Labour emphasised broader participation at its conference, Rebecca Attwood reports. The Tories, meanwhile, want to encourage business-focused learning.
More than a dozen universities around the country are responding to the Government's calls to enter into partnerships with academy schools to help pupils better prepare for higher education.
At least 15 universities confirmed they were already are sponsoring academies or had plans to do so, according to a survey by The Times Higher carried out this week during the annual Labour Party conference.
The Government has made it clear that it views partnerships between universities and academies as key to its drive to boost the number of state school students entering higher education.
In his recent speech to vice-chancellors at the Universities UK annual conference, John Denham, Secretary of State for Universities, said partnerships with schools through academies and trusts could help drive up school standards and end the "social bias across higher education". Universities could not offer places to those who did not apply, he said, adding that "even the most talented must be sufficiently well prepared to study and succeed".
But academies are meeting resistance from some university staff. Critics of academies cite the involvement of private business, whereby a £2 million contribution gives a firm a measure of control over a school. The academies are also unpopular with teachers' unions, which have criticised plans to expand the programme to 400 schools.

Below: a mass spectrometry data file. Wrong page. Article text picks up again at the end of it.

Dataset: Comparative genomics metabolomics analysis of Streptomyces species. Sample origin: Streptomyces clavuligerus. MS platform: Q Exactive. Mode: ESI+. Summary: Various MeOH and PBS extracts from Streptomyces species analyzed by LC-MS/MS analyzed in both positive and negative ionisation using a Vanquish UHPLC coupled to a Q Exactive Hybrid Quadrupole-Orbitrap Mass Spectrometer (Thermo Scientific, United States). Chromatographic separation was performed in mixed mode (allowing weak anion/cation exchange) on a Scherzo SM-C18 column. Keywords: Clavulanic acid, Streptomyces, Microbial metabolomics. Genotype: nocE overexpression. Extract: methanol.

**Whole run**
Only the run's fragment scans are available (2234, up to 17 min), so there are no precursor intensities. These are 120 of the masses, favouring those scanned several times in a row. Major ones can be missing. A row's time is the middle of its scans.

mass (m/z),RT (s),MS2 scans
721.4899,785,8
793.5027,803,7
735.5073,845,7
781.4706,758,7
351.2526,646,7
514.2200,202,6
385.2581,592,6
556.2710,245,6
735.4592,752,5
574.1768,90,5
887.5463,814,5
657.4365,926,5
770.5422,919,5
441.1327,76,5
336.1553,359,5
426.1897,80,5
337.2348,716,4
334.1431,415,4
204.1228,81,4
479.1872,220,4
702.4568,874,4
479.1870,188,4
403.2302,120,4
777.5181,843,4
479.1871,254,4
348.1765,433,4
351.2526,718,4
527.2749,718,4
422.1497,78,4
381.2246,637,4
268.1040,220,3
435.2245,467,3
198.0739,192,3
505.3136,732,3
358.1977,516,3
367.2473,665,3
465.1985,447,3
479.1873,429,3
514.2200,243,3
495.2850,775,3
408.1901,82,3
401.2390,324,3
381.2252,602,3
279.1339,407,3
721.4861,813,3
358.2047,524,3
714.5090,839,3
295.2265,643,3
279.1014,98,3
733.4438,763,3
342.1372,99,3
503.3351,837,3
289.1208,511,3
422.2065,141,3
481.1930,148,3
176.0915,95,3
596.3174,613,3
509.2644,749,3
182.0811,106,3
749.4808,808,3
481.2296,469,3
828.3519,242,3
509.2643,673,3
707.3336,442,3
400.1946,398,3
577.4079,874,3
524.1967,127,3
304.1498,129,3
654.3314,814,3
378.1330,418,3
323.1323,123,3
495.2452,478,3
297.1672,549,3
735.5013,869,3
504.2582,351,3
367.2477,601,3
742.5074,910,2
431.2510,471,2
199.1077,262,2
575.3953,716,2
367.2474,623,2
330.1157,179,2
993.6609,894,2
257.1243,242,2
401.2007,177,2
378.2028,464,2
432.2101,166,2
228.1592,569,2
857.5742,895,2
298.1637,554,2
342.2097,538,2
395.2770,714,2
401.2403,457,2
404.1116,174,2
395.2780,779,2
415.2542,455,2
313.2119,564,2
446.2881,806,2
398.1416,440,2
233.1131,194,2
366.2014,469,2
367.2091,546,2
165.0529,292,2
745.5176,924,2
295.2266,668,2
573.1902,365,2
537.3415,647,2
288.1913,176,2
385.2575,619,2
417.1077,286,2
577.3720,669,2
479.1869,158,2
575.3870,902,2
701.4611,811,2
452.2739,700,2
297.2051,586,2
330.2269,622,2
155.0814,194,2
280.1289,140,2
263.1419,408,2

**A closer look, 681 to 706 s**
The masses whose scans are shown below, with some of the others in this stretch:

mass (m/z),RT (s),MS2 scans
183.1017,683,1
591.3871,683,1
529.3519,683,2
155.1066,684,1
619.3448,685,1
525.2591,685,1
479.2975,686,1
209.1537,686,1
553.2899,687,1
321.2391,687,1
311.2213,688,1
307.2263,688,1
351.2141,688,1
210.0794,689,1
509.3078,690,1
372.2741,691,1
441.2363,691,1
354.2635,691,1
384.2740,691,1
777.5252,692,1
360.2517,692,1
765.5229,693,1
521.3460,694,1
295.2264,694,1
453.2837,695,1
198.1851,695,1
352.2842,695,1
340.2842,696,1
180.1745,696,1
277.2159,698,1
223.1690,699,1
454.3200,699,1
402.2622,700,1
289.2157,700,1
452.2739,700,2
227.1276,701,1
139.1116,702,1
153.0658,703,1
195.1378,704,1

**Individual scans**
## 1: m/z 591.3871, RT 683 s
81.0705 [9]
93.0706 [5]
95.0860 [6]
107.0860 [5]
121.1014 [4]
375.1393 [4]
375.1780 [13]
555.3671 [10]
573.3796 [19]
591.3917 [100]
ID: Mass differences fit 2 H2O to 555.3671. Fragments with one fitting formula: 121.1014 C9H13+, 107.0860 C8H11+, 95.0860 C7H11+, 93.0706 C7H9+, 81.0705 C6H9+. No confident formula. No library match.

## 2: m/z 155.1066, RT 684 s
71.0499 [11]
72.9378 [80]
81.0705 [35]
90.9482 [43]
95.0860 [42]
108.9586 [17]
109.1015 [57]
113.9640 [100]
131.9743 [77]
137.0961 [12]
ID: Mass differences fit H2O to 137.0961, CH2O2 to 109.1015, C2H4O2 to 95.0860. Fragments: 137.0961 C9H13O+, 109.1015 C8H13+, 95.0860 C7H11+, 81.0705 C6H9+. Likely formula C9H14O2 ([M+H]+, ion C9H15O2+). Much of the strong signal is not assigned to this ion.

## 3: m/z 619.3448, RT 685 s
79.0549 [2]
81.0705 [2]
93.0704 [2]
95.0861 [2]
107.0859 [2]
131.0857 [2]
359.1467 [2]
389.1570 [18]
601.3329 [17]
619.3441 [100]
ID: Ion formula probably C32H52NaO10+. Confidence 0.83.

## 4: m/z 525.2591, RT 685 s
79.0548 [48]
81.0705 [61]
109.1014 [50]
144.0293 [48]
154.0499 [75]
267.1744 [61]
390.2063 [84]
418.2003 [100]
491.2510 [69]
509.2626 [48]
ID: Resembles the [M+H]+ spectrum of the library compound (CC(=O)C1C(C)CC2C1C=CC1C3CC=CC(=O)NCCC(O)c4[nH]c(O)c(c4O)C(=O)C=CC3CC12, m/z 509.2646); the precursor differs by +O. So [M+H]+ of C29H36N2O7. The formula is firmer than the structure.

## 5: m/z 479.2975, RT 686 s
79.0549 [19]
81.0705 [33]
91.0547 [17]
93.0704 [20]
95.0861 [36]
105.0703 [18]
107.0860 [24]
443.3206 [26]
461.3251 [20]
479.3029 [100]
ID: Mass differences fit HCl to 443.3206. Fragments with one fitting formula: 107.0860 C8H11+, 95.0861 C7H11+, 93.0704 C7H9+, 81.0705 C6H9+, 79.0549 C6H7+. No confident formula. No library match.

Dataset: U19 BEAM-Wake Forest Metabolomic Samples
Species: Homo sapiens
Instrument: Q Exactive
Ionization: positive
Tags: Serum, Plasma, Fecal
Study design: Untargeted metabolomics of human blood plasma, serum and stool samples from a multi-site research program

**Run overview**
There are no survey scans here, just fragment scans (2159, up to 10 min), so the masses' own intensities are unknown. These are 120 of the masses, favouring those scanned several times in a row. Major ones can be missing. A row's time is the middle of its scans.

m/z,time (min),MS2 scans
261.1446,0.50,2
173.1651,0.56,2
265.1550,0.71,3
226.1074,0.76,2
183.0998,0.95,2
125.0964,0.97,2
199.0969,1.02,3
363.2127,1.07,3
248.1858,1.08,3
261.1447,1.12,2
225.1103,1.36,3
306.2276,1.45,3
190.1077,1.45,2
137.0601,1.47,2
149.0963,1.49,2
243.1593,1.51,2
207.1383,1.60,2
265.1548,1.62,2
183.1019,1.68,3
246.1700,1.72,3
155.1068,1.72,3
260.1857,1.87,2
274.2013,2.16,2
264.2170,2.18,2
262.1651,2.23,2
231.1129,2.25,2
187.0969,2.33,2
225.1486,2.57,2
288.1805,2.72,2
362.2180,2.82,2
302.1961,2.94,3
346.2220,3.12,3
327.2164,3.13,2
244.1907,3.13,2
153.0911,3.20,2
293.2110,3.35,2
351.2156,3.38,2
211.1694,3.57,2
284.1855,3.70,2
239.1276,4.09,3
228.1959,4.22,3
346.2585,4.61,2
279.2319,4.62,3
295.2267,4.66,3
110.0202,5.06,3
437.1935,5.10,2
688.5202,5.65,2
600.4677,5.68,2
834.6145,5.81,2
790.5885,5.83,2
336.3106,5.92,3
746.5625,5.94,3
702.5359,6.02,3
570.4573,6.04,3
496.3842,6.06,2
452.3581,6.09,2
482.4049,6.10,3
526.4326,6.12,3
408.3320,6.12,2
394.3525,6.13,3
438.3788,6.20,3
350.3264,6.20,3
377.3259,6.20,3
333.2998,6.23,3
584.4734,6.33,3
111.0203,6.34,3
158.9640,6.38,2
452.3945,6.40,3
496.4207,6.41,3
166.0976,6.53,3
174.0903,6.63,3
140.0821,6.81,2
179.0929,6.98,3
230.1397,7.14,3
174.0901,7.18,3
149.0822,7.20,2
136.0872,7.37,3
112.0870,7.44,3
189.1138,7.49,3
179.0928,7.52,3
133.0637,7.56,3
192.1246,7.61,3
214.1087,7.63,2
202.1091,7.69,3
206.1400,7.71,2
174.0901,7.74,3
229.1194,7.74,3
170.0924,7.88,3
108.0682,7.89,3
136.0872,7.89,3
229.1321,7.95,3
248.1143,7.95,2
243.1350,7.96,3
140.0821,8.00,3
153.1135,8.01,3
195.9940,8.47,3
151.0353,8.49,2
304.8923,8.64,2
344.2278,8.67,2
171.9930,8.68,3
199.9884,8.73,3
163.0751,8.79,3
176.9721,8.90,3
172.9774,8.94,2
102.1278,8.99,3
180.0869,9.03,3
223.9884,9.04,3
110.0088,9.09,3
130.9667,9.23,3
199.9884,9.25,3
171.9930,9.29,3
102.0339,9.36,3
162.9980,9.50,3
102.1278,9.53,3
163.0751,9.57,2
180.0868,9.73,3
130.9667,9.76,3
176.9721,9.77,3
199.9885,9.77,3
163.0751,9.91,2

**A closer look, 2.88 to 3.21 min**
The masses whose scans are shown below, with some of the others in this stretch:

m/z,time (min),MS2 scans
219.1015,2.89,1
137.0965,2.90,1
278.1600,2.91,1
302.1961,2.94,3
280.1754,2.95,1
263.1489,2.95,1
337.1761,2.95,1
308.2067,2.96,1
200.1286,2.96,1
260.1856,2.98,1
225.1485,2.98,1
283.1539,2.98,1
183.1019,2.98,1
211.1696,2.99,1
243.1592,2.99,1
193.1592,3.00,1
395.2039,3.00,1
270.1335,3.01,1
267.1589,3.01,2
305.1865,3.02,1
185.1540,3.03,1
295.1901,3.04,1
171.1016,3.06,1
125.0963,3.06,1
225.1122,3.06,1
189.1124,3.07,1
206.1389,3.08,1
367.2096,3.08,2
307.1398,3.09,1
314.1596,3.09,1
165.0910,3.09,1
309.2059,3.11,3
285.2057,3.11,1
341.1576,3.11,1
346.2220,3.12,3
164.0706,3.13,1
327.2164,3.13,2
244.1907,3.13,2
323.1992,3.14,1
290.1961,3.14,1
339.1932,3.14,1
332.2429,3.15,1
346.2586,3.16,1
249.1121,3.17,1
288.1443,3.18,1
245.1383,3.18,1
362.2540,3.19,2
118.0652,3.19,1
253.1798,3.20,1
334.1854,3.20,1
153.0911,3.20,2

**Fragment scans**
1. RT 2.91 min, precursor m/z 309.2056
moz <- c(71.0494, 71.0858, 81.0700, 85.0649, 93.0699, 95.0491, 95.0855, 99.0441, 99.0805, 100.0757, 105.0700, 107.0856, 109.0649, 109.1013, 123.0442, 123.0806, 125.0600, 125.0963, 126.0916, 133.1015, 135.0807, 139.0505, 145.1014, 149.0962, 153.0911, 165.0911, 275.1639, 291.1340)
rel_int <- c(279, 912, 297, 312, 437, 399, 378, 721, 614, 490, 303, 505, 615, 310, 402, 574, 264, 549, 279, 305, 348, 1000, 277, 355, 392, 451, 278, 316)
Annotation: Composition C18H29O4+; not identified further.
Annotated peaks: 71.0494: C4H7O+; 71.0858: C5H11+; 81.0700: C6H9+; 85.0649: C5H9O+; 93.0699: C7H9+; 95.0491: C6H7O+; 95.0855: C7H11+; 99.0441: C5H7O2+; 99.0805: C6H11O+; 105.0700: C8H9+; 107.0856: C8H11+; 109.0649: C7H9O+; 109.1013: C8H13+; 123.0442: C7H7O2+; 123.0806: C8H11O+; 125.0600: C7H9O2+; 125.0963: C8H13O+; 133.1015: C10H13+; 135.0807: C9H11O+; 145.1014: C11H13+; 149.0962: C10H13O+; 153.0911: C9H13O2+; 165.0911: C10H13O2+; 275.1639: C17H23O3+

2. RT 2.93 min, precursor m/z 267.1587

University College London's trade union branch is worried that the university's plans to sponsor an academy in Camden could harm relations with the local community and says the plans rely on voluntary support from already overworked UCL staff.
Malcolm Grant, UCL president, said concerns about the project were mainly ideological, and that he was impressed with the number of UCL staff who had already contacted him to say they wanted to contribute to the project.
"What we bring to it is intellectual capital. We are the biggest employer in Camden and we feel that carries with it some sort of moral obligation to be attentive to what is occurring around us."
The University of the West of England was the first university to sponsor a city academy, working with Bristol City Football Club. "It wasn't about applications to UWE - they all now apply to Bristol University," a spokesman said. "It was about our mission to be engaged in supporting the local community and widening participation."
Bristol, City, Coventry, Liverpool, Aston, Southampton Solent, Warwick, Oxford Brookes and Leeds universities and Imperial College London and the University of Central England all sponsor, or plan to, or have involvement with academy schools.
This year, the Prime Minister said he would like every secondary school to have a higher education partnership.
In July Ed Balls, Secretary of State for Schools, writing in The Times Higher , urged every university to plan to sponsor an academy after the Government announced that it would exempt universities from the £2 million sponsorship fee.